Cricket abundance increased with disturbance frequency, up to a maximum of five to six days of disturbance, diminishing in trap groups with higher disturbance frequencies (Fig. 2). Central traps were differently affected by disturbance than peripheral ones: up to a disturbance frequency of 3 d: peripheral traps captured more individuals than central ones, while with disturbance levels greater than 4 d, central traps captured more individuals (Fig. 2). Analyzing the fitted parameter values for the minimal model (equations in Fig. 2), we observed that (i) there is capture of crickets, even without disturbance (the estimated intercepts were larger than zero), (ii) peripheral traps captured more crickets than central traps when there was no disturbance (the intercept for peripheral traps was larger than that for central traps), (iii) disturbance led to an increase in the capture of crickets (the estimated parameter values for the effect of disturbance frequency were all positive), (iv) high frequencies of disturbance reduced the number of captured individuals (the parameter value for the quadratic term of disturbance was negative), and (v) the effect of disturbance upon capture was smaller on peripheral than central traps (the parameter value estimated for disturbance effect on peripheral traps was smaller than that for central traps).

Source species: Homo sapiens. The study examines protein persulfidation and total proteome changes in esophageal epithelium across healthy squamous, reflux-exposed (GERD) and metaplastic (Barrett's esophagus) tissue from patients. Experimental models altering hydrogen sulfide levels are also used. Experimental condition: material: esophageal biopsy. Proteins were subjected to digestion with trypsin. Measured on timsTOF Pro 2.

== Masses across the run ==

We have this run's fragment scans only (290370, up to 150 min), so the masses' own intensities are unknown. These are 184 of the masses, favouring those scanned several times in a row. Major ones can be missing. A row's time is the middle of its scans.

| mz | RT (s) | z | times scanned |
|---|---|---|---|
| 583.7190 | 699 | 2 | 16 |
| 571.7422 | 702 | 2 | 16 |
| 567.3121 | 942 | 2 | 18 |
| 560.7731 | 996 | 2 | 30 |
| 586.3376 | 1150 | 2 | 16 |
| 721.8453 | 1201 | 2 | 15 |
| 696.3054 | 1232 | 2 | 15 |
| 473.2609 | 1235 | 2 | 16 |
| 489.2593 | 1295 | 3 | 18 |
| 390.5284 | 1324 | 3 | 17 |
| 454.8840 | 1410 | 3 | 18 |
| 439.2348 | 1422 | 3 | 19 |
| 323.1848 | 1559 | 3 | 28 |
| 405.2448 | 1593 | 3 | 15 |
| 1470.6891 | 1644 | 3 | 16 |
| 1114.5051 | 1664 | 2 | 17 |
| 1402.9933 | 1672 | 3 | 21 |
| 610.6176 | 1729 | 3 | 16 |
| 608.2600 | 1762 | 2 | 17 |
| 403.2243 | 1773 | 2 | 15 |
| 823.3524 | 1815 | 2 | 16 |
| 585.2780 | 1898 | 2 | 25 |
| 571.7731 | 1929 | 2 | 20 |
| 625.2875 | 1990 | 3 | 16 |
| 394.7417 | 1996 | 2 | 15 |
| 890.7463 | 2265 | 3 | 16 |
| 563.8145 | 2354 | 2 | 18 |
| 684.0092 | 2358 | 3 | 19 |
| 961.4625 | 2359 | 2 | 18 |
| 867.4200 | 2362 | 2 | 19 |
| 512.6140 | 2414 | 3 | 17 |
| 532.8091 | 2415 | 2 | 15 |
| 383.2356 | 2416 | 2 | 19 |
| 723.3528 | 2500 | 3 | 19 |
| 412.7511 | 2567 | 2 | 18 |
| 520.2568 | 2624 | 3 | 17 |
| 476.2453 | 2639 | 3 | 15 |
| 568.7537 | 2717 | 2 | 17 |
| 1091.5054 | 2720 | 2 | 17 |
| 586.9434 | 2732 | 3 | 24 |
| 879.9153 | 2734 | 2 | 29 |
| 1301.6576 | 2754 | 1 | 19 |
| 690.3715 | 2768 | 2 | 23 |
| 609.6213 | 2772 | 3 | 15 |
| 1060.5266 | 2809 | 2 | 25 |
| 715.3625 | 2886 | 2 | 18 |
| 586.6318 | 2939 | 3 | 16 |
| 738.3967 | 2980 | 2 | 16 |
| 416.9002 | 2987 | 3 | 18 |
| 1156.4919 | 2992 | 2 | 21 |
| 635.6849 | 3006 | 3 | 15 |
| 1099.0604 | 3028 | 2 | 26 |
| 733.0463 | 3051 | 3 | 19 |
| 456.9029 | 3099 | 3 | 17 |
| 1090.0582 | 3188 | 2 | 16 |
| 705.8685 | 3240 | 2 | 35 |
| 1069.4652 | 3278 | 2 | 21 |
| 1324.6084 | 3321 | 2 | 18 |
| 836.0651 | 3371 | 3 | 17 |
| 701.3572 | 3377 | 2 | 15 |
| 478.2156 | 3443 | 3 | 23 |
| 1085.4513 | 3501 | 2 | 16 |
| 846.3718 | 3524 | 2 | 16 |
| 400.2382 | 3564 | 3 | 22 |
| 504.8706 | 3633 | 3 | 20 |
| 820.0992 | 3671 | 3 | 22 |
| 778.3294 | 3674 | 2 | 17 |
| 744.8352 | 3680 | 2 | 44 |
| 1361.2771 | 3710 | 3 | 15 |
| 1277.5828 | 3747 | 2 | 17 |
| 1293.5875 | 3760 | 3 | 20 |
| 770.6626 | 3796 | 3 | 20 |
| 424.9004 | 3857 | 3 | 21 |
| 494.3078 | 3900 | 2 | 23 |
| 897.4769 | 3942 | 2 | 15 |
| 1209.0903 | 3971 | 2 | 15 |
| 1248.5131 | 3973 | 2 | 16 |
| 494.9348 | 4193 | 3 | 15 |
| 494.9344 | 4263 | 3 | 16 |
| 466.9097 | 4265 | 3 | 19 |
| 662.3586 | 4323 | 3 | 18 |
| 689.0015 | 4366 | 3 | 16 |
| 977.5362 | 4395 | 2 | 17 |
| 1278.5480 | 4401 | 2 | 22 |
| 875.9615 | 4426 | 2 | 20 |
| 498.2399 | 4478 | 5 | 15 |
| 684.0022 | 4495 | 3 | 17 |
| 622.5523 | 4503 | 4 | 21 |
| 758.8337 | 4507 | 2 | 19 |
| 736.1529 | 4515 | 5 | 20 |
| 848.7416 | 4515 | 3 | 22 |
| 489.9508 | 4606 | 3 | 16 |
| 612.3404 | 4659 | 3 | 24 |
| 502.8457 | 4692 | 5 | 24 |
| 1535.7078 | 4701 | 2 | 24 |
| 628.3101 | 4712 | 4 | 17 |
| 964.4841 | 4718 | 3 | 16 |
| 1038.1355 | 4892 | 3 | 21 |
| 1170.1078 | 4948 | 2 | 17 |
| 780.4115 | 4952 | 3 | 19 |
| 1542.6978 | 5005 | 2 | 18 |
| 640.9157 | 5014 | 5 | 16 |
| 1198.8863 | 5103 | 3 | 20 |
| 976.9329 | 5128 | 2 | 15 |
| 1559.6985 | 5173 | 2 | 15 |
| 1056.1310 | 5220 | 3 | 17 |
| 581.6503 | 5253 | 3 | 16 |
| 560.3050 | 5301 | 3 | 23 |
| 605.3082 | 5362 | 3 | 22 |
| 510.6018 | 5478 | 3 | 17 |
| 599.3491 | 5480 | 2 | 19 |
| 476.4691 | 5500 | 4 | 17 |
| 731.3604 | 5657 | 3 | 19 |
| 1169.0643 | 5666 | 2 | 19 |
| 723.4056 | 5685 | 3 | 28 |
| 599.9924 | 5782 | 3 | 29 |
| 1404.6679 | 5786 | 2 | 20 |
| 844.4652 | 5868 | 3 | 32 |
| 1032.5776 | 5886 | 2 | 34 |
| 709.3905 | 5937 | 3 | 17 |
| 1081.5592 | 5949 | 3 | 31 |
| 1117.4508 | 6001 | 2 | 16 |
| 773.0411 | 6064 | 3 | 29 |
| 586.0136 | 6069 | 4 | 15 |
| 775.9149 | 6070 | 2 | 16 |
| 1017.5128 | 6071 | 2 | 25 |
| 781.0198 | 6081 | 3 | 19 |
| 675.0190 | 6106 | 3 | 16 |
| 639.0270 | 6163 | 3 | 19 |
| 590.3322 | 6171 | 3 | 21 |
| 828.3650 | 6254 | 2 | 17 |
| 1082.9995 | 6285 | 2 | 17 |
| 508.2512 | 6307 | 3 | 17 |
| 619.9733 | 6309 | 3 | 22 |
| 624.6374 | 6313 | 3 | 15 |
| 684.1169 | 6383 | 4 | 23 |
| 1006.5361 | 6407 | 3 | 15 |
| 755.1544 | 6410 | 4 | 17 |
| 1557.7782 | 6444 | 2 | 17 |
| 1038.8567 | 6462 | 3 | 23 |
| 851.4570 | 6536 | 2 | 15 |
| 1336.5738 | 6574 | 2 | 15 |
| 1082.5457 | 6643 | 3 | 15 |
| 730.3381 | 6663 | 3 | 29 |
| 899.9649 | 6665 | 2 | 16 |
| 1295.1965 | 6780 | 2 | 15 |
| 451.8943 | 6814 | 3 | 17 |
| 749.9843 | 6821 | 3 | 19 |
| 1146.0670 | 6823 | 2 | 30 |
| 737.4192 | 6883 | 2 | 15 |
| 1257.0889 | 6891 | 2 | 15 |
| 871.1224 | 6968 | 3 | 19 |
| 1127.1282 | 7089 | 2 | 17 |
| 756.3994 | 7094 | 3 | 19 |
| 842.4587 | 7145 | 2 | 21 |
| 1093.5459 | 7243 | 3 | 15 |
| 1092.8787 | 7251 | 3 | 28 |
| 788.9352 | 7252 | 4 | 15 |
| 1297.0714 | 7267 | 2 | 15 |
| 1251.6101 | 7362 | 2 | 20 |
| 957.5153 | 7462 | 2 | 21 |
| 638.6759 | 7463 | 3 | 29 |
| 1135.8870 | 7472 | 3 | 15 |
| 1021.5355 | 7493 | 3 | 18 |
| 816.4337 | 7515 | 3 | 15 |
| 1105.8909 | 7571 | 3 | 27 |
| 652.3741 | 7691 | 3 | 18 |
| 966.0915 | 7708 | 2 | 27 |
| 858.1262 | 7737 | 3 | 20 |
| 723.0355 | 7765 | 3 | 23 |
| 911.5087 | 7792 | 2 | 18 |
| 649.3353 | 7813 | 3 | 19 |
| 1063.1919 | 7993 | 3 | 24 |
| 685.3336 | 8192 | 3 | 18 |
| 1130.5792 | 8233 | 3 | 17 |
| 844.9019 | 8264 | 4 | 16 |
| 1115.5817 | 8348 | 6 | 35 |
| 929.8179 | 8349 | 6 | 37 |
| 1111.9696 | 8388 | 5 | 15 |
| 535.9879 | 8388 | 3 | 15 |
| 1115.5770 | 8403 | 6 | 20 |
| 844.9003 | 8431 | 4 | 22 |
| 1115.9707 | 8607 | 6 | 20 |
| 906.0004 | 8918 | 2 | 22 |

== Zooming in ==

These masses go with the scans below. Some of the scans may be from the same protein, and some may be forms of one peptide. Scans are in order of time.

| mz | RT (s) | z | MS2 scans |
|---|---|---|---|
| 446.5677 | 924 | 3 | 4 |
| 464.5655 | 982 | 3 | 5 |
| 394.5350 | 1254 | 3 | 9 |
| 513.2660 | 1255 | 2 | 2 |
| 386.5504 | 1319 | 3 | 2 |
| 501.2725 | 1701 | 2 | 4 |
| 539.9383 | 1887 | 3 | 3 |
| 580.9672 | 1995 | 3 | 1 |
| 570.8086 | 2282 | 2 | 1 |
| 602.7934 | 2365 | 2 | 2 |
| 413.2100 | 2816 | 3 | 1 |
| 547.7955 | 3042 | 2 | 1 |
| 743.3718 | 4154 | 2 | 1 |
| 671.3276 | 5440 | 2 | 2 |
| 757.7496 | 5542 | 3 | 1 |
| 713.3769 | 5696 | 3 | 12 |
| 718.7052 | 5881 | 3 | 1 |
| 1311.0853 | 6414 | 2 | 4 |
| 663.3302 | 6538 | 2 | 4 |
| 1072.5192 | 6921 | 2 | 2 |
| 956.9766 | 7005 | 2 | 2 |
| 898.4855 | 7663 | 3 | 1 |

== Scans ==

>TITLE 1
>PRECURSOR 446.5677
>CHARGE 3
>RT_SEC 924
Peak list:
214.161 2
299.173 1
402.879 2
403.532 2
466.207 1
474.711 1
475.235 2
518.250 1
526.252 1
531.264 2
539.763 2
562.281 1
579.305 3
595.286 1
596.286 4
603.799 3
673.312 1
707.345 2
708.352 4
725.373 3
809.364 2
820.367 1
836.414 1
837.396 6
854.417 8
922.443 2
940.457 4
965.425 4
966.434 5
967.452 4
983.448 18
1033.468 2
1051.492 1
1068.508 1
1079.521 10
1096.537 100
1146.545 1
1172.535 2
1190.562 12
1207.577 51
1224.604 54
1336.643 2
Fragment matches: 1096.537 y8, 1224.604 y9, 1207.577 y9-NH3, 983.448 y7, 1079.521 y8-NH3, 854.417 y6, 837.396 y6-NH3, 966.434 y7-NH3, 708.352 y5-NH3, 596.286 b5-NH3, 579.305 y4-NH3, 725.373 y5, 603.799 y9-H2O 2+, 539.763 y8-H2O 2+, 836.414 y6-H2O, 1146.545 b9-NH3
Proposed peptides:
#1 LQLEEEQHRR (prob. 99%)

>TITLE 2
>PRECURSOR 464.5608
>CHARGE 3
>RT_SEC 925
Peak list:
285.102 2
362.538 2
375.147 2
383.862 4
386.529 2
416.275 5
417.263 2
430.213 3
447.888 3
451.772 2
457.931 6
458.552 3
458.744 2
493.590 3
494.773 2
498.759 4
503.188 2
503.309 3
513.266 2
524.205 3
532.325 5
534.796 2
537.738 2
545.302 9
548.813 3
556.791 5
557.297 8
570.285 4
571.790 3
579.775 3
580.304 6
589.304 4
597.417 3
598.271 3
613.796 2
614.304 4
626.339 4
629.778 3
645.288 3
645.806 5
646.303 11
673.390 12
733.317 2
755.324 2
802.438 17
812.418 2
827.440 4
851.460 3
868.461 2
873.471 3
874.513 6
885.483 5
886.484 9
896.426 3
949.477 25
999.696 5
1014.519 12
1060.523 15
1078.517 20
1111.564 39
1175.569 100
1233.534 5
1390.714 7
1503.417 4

The diversity of captured crickets increased with disturbance frequency (Fig. 3), however peripheral traps captured higher diversity than central traps at almost all disturbance frequencies. And there was a tendency for reduction in diversity, particularly in the peripheral traps, with high disturbance frequencies. The analysis of the estimated parameters of the minimal adequate model (equations in Fig. 3) showed the same qualitative results as for the number of captured individuals.
Other authors have studied the effect of disturbance upon pitfall catches (Joosse & Kapteijn 1968, Digweed et al. 1995, Ribas et al. 2005), but the effects were either used as bioindicators of habitat disturbance (Toping & Lövei 1997, King et al. 1998, Ribera et al. 2001), or when experimentally manipulated, the disturbance was of a greater degree than that studied here (eg., Digweed et al. (1995) moved the traps). Our results show that merely walking proximate to mounted pitfall traps is sufficient to increase the number of captured crickets, as well as their diversity. This result is already observed for Collembola (Joosse & Kapteijn 1968).